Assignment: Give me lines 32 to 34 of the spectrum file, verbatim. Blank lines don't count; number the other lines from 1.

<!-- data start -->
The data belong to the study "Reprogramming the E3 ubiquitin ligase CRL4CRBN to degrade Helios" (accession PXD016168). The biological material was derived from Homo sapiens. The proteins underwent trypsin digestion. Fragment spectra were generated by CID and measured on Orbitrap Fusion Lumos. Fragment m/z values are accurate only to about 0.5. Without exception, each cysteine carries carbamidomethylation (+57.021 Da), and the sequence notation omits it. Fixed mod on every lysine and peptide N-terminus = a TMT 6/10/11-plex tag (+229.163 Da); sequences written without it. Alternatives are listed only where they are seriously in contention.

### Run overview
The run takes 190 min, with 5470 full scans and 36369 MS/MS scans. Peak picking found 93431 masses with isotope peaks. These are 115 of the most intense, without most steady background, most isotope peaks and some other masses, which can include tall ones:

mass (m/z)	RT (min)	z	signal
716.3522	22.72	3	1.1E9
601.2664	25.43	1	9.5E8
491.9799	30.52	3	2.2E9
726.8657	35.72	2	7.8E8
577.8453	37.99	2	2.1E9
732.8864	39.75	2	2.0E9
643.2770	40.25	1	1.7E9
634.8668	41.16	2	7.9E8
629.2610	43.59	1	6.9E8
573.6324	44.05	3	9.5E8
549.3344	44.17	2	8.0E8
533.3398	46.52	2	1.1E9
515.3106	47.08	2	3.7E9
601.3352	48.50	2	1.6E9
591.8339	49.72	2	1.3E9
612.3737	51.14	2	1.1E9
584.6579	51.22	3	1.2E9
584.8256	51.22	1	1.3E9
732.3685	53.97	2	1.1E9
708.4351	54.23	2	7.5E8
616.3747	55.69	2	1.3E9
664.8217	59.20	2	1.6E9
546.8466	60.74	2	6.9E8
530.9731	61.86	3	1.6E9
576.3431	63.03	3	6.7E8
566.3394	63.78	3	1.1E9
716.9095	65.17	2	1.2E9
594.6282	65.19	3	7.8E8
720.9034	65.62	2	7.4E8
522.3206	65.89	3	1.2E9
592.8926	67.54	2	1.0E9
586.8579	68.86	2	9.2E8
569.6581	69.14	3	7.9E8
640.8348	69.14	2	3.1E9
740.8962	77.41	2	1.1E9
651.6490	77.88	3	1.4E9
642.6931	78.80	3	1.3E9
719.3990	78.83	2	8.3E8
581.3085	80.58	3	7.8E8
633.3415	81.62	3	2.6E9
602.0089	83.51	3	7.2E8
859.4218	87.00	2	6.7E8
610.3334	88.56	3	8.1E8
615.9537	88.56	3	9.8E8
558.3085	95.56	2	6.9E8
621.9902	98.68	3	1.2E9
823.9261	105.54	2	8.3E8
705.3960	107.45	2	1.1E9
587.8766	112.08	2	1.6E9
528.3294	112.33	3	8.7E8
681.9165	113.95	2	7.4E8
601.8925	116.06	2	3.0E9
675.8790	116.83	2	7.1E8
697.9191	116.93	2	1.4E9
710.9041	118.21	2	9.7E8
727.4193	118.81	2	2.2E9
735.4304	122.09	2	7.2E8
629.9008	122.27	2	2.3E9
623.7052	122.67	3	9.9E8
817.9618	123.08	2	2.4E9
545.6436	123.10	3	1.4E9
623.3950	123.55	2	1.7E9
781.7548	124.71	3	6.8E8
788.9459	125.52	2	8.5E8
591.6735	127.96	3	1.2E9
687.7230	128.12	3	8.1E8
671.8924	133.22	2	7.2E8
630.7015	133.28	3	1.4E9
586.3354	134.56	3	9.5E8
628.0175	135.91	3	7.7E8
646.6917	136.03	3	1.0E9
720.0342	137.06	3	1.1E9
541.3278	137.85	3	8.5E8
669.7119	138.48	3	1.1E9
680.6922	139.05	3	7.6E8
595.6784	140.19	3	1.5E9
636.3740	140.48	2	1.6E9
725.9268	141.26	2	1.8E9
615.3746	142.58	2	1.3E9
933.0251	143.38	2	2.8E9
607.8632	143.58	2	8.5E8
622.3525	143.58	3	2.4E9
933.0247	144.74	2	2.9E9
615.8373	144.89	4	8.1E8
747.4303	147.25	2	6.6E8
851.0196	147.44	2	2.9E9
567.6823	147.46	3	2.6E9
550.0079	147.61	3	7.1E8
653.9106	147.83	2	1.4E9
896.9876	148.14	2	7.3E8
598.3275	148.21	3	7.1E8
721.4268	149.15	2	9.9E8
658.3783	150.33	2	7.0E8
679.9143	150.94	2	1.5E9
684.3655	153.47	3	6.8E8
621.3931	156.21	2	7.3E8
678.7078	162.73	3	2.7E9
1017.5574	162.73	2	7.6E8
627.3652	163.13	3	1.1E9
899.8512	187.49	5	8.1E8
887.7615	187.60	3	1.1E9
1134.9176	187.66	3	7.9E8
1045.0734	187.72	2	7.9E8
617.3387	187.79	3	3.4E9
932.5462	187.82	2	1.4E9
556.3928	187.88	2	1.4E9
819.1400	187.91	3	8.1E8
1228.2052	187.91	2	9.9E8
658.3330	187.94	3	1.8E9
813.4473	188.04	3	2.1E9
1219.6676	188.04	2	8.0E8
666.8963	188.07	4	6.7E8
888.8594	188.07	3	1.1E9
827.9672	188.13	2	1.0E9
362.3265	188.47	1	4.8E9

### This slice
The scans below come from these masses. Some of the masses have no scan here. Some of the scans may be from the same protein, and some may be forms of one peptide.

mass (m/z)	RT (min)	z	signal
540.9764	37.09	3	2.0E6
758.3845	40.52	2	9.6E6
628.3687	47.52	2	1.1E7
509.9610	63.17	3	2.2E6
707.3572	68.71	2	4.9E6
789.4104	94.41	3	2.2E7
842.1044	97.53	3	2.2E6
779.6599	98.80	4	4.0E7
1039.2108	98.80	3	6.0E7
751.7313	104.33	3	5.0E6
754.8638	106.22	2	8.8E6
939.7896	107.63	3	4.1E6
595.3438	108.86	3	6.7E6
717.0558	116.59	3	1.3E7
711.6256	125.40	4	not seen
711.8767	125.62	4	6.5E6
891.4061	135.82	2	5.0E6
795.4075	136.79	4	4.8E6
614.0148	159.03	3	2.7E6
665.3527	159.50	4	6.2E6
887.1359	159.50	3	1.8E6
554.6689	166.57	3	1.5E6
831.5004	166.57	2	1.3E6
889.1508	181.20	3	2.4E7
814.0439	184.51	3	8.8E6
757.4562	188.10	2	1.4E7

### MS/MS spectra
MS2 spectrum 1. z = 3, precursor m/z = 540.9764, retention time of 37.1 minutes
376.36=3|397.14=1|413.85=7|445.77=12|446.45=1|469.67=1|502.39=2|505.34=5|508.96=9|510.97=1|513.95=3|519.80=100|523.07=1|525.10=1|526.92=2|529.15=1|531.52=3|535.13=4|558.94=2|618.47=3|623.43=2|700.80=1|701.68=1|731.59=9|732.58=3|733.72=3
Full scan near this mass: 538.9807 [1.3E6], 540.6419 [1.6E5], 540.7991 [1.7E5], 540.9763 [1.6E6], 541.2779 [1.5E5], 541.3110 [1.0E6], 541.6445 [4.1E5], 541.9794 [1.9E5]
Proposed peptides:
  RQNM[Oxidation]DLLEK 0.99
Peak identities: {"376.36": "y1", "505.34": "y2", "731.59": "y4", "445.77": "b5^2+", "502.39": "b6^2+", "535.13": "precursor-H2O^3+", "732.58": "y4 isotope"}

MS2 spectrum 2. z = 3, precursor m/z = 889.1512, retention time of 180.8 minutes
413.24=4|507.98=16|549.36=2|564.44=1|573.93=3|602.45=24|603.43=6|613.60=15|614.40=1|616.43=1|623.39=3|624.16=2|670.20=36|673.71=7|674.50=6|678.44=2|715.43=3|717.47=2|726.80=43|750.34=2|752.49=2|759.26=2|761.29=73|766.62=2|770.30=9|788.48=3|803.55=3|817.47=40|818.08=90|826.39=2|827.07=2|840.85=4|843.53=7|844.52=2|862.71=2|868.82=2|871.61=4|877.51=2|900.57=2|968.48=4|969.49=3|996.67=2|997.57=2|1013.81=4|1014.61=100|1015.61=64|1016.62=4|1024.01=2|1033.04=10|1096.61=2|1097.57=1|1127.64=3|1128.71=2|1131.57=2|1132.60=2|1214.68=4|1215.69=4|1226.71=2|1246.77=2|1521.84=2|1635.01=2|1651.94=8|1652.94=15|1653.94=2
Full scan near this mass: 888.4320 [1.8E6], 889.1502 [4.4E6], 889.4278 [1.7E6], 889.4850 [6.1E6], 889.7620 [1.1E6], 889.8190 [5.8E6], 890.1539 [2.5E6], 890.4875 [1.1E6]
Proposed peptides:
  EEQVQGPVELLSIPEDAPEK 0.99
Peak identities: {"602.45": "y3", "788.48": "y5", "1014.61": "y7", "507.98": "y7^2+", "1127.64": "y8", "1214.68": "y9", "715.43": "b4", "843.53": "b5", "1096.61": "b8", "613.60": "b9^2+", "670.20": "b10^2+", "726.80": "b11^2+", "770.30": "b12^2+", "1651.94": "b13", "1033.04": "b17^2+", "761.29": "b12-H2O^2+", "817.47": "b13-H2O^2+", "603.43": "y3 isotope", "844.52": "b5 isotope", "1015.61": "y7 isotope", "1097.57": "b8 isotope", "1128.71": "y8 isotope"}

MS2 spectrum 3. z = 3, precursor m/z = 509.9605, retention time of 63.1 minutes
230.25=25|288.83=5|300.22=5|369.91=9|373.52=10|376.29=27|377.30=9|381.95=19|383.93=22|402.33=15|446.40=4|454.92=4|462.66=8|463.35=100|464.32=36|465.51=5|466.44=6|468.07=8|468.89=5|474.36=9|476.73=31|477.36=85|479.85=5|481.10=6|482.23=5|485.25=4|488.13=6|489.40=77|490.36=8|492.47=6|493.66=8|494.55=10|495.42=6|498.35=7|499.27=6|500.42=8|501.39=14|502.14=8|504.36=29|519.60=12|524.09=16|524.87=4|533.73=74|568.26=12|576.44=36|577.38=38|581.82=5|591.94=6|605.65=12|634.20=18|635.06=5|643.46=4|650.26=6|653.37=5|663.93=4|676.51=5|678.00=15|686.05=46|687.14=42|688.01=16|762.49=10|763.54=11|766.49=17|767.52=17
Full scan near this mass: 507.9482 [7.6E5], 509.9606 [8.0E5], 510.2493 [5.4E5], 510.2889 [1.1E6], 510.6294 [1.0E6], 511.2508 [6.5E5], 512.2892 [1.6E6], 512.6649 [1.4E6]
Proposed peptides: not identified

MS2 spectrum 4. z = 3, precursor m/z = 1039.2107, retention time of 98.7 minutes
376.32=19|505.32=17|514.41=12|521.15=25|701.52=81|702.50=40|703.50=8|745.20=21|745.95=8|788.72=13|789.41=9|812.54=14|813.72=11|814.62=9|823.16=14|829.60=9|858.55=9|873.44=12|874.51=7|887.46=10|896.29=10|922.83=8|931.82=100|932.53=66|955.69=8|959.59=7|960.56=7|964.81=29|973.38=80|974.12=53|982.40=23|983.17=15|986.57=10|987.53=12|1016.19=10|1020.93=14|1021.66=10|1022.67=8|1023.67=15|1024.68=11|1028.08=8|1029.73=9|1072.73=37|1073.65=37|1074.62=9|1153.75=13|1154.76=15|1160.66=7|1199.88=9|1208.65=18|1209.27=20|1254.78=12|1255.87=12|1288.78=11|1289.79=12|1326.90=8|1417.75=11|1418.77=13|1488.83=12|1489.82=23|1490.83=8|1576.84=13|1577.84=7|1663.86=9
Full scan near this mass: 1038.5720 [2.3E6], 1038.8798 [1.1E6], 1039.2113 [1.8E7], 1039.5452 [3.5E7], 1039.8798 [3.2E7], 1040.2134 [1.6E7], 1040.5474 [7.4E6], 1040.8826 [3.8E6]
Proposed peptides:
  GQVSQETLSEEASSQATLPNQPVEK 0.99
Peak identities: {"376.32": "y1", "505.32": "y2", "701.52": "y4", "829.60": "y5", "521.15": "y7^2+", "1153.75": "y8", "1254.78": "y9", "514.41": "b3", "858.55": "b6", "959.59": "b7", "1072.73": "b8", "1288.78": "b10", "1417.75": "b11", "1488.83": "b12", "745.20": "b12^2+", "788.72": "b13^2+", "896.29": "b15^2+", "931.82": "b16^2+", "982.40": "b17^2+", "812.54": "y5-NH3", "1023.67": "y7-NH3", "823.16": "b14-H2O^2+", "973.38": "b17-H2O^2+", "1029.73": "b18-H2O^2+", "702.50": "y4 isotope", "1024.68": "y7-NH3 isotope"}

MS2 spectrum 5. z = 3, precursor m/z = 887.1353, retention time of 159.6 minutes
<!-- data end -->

594.6282	65.19	3	7.8E8
720.9034	65.62	2	7.4E8
522.3206	65.89	3	1.2E9